Our Road Trip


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Our trip began on a bit of a soggy note. We left early Saturday morning with the hopes of avoiding the long weekend traffic. The roads were relatively quiet but the heavy rain seemed to put a damper on the initial excitement of starting our journey. Nonetheless, the overcast and eerie fog that surrounded the mountains made for a beautiful and haunting landscape. But with the weather, it also meant that I was limited to taking photos in the car.

Once we left BC and approached the prairies, the landscape and weather drastically changed. Instead of dramatic mountain peaks and lush fir trees, we were surrounded by vast farm fields and open skies.

Sometimes you can literally see for miles on end.

We arrived in Regina for Canada Day where we watched prairie thunderstorms compete with fireworks.

My mother-in-law just retired and now the in-laws are moving out to BC to enjoy their retirement. J.’s aunt and uncle had a surprise party for them at their cottage on Katepwa Lake.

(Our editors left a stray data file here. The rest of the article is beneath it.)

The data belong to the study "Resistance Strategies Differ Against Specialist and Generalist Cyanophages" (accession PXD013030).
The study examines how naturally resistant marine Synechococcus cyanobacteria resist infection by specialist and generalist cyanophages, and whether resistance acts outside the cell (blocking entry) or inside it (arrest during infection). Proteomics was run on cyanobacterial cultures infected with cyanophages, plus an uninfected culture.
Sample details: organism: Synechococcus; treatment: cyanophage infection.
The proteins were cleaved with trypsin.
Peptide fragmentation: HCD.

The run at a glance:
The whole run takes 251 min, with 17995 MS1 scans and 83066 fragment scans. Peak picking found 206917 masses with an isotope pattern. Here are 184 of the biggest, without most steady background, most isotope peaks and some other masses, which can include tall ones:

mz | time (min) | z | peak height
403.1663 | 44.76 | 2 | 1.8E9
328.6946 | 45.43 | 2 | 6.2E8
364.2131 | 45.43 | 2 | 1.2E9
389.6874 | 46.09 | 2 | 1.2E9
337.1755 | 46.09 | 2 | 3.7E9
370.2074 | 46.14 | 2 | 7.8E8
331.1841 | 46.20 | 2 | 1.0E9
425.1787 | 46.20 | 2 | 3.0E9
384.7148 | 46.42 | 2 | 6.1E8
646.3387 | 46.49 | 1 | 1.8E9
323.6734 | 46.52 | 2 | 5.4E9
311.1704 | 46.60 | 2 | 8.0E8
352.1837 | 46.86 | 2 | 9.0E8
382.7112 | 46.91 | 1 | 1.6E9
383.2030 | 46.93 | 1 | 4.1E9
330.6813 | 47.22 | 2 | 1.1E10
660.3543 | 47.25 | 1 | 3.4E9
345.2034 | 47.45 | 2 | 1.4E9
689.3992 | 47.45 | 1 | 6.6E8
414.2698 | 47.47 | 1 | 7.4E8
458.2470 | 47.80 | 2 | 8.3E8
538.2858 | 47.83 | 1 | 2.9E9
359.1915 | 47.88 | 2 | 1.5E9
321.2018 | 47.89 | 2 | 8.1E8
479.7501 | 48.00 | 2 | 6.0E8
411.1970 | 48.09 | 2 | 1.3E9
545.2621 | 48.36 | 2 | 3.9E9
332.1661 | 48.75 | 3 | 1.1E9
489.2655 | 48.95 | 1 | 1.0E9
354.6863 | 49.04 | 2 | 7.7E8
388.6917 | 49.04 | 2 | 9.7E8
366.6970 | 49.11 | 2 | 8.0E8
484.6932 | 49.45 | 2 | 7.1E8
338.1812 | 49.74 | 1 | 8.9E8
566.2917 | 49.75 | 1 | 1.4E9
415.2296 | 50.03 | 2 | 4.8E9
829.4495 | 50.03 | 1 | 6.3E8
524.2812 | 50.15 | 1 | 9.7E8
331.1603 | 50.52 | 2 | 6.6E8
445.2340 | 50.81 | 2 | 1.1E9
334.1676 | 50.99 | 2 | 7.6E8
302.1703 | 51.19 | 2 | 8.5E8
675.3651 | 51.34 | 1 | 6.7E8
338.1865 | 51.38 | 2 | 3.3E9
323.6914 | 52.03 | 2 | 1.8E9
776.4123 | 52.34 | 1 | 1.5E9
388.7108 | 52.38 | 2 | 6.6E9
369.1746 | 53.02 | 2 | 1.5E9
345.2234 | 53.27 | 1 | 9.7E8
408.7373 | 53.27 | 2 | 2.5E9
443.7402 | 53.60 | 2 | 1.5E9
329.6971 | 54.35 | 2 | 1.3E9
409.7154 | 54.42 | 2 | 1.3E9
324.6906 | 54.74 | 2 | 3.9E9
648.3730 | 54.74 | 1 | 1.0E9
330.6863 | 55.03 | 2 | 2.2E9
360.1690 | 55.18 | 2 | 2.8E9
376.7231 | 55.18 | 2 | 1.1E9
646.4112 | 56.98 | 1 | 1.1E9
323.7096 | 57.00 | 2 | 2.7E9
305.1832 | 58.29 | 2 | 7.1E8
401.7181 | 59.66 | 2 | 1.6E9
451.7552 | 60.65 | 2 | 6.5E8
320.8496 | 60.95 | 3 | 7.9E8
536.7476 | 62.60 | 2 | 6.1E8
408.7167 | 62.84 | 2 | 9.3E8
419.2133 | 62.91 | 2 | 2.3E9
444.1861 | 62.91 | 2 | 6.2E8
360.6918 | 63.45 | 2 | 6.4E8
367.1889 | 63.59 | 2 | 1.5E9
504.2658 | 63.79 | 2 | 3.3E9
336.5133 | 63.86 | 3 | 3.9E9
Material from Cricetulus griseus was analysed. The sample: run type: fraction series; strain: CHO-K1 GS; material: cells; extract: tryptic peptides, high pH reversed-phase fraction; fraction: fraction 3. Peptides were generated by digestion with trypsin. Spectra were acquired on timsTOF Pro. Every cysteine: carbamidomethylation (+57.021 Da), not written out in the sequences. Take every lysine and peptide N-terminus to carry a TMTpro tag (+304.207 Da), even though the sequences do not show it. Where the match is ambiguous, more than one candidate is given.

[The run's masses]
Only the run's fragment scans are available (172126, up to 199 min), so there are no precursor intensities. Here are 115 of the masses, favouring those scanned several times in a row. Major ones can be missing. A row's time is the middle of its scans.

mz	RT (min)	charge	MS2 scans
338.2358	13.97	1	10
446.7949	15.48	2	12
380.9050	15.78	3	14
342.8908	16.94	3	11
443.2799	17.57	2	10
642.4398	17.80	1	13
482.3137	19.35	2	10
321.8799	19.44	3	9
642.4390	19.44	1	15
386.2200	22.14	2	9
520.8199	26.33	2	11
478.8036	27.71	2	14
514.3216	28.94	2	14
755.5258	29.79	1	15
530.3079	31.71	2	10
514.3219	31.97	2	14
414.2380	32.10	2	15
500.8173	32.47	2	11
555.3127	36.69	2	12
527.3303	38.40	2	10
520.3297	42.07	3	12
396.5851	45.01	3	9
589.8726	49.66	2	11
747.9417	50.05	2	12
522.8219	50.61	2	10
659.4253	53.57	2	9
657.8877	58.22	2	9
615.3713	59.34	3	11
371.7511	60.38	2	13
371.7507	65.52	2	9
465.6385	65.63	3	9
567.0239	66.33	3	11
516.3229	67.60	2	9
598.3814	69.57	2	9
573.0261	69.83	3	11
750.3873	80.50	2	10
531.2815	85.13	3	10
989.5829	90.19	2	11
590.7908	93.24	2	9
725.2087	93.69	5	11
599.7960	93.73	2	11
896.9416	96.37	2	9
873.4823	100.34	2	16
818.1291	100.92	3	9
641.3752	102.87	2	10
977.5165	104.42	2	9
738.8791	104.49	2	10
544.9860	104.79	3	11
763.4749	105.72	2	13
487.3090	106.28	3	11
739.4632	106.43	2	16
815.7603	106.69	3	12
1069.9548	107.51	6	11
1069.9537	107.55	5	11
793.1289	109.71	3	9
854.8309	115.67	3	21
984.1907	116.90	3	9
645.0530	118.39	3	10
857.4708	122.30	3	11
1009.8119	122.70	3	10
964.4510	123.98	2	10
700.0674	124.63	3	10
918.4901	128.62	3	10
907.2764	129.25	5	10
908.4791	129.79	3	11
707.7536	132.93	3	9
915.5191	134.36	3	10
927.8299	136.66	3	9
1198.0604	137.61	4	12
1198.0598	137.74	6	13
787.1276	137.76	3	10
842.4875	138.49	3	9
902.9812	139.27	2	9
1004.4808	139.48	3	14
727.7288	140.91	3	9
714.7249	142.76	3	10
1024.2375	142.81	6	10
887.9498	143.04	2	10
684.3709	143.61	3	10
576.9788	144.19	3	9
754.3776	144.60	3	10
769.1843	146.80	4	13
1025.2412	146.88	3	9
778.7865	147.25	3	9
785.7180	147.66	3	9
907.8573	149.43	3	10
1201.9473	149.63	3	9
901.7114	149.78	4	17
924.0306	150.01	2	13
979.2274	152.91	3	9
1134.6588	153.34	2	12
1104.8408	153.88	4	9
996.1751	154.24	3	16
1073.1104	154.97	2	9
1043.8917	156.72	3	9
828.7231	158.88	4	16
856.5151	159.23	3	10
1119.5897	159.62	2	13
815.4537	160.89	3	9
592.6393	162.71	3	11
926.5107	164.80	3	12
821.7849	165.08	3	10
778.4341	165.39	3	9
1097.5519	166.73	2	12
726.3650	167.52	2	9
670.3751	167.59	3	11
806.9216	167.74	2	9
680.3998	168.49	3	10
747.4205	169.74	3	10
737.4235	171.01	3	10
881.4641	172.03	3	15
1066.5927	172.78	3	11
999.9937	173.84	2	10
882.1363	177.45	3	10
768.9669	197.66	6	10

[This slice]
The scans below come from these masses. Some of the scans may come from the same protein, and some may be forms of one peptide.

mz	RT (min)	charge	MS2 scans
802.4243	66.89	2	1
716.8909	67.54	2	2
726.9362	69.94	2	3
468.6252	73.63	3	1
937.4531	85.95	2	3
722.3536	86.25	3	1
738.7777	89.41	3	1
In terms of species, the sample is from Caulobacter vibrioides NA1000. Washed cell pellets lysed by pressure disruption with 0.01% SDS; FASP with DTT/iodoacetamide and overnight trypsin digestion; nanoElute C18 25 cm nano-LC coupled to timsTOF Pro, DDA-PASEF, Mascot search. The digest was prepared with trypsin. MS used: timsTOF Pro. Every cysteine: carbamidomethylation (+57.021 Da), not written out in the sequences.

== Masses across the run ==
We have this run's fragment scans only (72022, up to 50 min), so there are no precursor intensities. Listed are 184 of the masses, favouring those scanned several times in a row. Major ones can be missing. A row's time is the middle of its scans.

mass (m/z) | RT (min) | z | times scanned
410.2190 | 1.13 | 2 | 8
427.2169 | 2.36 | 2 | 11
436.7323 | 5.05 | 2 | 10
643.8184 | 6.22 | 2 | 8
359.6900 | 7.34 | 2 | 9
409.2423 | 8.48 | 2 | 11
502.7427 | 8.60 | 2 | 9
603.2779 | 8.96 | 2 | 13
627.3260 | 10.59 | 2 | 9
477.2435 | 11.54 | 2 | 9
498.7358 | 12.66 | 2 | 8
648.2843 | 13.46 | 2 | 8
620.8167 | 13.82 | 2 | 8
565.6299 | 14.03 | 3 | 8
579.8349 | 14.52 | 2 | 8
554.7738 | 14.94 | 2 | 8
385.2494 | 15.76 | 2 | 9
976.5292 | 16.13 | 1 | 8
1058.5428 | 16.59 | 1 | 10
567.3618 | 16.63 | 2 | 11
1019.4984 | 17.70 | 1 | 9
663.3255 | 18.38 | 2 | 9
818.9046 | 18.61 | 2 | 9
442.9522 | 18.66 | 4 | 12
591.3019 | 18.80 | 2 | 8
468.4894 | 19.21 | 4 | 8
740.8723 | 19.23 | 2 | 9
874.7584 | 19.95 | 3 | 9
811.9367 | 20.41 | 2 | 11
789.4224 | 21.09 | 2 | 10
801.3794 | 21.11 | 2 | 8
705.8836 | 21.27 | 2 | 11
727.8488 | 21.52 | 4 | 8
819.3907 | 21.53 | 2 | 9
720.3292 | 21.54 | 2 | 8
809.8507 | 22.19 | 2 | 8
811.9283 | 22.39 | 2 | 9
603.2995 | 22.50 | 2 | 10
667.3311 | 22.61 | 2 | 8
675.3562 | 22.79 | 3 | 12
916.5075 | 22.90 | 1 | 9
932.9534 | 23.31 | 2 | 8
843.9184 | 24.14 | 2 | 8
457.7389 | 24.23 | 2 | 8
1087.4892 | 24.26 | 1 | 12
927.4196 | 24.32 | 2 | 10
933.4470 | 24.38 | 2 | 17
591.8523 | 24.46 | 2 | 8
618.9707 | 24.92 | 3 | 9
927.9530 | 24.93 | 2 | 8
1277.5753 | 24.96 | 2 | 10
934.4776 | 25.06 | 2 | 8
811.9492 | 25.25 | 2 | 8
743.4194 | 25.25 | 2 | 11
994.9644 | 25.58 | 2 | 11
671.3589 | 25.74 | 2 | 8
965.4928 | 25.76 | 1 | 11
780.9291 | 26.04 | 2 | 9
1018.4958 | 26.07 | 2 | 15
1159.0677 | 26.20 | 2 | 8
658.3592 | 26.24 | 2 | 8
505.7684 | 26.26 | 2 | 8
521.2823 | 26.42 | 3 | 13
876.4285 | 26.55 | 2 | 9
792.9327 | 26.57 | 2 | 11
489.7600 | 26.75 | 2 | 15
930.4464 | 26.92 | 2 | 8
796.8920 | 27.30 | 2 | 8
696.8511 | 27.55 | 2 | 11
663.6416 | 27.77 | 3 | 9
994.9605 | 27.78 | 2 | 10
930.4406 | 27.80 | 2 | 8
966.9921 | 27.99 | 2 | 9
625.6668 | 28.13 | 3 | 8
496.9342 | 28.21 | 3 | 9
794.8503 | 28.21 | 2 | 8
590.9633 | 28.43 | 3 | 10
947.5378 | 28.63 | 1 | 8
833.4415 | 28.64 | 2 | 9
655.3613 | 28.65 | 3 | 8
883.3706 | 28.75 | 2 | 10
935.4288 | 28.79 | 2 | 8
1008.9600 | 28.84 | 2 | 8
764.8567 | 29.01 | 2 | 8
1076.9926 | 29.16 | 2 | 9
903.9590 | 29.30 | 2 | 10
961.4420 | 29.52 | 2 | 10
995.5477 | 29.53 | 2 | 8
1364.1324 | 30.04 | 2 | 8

And of course, the family pup has to make an appearance here.

The rest of the trip was filled with other family get-togethers as well as a few shared meals and drinks with old friends. I also got to meet up with an old friend of mine who moved back to Regina. He’s a photography genius so I got the opportunity to pick his brain a bit.

On our way back, the geek in us had to make a pit stop at the Royal Tyrrell Museum in Drumheller, AB.

When I was a child, I had the opportunity to tag along with a group of paleontologists to observe the excavation of the fossilized remains of the largest-known marine reptile. This particular fossil is now housed at the museum and I never had a chance to see it until now. It was amazing to see a little bit of my childhood in this huge exhibit.